Enterprise bargaining, especially the first time around, can be an overwhelming experience. Even more so if it is initiated by a well-resourced union. There are so many angles to cover, interests to serve, rules and regulations to observe. So where to start?
Your team needs to be prepared
An informed, capable team will greatly enhance the chances of a successful outcome. It is vital that your team knows what to do and understands the objectives of the bargaining process. Usually a bargaining team will consist of HR, line management representatives in conjunction with an external professional to back you up. It is well worth investing in some training to get everyone feeling confident about the best way to navigate what can be a complex process.
Good training will put you on the front foot
Knowledge is power. Investing in training will ensure your team knows how to handle claims and counter-claims, as well as the legal jargon that may get thrown at them. It will help you stay on track and avoid classic pitfalls. And, importantly it will show you how to organise the process so that it is efficient and proceeds in a linear fashion with structure and purpose.
Know your goals
So, it is fundamental that those engaged in bargaining are well-informed not just of the legal processes, but more importantly, exactly what it is that they are about to undertake. So right at the start, the senior management group needs to articulate the goals of bargaining – what is the organisation going to get out of the agreement. There needs to be an appreciation that bargaining is not merely a process, it is a device designed to bring mutual advantages to the bargaining sides.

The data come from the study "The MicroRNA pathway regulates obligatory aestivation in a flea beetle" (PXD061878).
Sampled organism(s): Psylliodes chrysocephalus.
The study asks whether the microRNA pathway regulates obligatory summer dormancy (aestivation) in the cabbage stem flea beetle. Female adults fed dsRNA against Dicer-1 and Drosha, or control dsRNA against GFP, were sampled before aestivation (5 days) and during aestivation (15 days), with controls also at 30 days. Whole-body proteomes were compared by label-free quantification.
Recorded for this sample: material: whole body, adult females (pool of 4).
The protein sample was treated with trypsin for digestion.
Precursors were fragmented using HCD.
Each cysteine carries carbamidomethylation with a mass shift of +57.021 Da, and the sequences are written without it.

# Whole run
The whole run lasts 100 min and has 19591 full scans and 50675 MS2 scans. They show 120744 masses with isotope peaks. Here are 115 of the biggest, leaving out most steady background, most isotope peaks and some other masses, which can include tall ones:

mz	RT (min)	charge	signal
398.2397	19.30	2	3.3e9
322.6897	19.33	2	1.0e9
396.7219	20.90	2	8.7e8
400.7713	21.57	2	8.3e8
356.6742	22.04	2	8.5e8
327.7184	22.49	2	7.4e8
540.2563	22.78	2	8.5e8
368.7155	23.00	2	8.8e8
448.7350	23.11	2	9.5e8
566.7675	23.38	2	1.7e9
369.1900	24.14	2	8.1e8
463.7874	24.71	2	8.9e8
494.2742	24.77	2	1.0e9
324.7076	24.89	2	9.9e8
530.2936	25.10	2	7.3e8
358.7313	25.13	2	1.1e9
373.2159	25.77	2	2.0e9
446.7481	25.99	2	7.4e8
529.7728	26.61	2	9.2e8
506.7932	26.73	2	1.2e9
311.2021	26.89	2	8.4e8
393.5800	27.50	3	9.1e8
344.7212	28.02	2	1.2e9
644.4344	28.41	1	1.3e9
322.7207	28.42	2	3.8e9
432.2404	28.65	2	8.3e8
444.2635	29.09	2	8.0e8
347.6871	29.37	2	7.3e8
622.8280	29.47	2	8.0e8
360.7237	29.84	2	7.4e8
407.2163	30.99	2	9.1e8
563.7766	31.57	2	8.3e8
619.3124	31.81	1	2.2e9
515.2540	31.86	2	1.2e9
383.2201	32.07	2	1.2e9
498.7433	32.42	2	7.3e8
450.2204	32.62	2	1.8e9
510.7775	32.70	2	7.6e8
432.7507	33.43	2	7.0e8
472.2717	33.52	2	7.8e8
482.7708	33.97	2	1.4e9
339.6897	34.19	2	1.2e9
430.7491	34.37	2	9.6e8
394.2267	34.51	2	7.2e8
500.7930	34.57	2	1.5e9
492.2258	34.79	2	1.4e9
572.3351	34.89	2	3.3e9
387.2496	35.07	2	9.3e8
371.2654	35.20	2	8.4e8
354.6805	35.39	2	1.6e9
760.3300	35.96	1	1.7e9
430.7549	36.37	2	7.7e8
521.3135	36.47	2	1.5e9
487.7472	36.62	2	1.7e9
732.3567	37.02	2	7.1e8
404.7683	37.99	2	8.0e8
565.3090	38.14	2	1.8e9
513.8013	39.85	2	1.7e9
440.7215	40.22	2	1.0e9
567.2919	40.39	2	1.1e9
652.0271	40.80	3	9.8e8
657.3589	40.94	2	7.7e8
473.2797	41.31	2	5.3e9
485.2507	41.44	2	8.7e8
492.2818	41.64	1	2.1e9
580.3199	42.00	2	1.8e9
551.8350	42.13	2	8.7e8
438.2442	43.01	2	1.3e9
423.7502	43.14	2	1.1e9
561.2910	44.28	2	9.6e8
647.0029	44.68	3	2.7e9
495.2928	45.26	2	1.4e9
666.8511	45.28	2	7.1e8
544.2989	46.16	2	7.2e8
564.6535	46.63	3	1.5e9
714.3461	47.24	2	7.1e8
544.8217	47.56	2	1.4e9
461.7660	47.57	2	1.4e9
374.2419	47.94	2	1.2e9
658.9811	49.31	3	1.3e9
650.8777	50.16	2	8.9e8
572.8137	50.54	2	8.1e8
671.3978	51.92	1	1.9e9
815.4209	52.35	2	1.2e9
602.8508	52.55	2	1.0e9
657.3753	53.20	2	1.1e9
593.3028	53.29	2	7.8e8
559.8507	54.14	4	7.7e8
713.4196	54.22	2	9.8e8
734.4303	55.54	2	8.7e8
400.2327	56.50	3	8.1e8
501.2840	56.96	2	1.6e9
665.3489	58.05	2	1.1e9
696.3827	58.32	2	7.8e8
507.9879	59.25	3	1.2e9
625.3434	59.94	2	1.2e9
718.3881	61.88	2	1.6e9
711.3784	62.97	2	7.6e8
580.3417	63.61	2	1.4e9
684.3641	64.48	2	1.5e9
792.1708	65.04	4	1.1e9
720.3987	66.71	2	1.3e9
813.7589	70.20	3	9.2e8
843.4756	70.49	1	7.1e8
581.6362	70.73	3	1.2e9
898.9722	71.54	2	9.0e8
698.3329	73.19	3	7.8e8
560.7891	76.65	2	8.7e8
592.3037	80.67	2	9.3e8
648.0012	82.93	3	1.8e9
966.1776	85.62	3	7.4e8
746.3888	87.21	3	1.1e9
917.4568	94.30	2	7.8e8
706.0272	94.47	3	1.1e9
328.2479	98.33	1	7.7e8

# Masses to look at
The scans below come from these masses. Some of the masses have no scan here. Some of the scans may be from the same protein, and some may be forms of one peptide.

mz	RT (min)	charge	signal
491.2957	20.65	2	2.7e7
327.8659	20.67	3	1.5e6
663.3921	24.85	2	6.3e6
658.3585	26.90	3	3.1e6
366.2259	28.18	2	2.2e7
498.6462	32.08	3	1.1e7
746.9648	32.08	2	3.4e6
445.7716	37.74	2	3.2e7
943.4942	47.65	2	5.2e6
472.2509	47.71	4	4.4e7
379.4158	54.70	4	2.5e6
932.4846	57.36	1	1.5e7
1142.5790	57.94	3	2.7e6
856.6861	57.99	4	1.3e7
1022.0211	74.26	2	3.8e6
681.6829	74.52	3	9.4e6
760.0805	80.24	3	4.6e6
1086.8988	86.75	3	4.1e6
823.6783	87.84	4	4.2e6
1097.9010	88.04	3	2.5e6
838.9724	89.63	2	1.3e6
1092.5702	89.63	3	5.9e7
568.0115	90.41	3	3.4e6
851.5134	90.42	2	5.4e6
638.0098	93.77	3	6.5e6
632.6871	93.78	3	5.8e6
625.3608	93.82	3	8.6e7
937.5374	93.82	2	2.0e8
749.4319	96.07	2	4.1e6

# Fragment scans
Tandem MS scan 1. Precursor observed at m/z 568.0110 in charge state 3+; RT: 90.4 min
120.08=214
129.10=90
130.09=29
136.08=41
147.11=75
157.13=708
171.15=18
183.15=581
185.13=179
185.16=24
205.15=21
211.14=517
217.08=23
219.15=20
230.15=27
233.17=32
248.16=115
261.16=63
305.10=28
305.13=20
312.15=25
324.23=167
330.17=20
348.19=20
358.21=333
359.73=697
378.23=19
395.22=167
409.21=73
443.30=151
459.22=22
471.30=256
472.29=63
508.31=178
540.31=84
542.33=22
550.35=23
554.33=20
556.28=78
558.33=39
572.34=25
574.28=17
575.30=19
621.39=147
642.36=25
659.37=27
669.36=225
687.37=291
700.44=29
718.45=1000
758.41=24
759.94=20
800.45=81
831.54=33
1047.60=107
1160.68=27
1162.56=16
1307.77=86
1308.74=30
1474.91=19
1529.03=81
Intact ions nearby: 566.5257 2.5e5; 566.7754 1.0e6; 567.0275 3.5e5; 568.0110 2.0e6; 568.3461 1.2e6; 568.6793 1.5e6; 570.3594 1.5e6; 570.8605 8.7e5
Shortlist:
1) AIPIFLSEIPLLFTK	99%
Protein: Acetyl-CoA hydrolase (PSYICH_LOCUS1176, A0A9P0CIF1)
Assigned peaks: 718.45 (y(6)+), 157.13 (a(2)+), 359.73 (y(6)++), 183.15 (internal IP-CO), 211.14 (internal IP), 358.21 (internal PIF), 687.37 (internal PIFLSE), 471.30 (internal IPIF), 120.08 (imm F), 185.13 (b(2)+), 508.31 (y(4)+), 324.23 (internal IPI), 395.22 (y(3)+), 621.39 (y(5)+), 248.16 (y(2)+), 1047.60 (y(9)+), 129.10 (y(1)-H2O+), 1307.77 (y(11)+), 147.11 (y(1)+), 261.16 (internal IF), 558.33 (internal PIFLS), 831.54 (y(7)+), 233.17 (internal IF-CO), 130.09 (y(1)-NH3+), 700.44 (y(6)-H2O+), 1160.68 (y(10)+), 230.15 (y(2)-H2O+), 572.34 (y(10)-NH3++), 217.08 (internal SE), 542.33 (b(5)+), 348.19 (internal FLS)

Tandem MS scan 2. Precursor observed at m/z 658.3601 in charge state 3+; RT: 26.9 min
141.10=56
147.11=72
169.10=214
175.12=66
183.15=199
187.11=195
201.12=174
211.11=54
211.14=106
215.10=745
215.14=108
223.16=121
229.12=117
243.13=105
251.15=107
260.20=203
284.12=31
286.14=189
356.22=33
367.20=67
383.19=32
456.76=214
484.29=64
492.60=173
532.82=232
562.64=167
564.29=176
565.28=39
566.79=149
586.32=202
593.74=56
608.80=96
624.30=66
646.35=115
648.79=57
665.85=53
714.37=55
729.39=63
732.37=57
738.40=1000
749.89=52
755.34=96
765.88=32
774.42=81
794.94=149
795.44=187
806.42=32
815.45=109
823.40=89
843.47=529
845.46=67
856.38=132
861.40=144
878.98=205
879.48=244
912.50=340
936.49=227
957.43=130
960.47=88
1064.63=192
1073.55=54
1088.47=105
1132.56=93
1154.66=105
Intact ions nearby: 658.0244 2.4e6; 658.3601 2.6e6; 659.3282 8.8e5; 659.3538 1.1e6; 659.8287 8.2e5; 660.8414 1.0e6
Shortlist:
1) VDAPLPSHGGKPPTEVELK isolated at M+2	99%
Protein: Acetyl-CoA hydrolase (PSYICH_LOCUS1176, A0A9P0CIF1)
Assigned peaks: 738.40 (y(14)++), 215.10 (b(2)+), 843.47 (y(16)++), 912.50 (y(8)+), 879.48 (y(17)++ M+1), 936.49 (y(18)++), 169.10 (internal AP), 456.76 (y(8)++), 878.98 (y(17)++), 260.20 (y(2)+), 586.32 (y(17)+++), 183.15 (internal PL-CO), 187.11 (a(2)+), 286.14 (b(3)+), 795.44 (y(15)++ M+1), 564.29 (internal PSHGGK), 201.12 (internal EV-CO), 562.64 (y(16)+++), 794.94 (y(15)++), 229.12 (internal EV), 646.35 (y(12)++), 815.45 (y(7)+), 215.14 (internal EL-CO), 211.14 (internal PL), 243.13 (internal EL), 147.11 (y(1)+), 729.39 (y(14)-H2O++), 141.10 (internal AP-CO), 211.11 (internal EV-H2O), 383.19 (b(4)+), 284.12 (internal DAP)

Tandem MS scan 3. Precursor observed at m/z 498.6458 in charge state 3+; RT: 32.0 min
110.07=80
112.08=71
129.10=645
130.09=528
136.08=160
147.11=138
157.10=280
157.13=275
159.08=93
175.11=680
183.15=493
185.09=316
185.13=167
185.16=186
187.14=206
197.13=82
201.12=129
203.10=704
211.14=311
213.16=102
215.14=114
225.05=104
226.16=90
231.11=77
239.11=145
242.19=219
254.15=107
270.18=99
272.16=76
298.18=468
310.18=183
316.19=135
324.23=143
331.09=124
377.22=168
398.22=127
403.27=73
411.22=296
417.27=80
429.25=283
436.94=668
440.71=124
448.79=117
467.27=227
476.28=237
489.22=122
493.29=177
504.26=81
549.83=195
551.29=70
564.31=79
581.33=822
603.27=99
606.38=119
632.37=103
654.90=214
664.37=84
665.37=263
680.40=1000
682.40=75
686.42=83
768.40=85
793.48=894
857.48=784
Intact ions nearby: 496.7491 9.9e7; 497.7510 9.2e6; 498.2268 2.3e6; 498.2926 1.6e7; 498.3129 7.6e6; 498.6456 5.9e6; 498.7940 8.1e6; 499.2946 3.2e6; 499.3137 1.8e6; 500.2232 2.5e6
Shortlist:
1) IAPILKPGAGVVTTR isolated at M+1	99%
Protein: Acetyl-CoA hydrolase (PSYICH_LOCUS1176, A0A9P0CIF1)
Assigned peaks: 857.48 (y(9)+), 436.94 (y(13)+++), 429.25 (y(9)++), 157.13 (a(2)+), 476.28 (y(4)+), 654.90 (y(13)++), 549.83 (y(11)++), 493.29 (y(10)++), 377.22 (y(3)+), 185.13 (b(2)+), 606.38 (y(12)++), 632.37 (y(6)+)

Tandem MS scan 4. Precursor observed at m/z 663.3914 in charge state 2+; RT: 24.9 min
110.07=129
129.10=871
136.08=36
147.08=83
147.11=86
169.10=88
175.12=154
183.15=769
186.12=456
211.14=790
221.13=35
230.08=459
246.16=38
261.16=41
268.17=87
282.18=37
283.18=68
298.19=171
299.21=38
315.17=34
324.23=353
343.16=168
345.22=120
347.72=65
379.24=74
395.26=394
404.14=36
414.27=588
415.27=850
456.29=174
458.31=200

That is why the bargaining group needs to be properly prepared, to know the rules and to know how to approach the task so that productivity and enterprise-based considerations are uppermost in the minds of those at the negotiating table.
Find a way through complexities
For many HR and line management reps, the idea of straying too far from award prescription, given the dominance and centrality of awards in Australia, is daunting. Resistance is frequently encountered at this juncture and it can be a serious block to meaningful results. It is a key reason why organisations benefit from training their team before embarking on the bargaining trip.
Yes, it is true there are rules and restrictions, but they can be accommodated without compromising productivity aims and win-win outcomes. Good training will ensure the negotiating team is not intimidated by complicated layers of regulation, the awards and National Employment Standards. In fact, one of the best side-effects of bargaining for many management teams is some simplification of all that complexity.
The value of a well-trained confident negotiating team shouldn’t be underestimated. Bargaining is not a seat of the pants ride, it is a committed journey with a definite destination. Informed, confident guides and an up-to-date roadmap are essential tools to get there.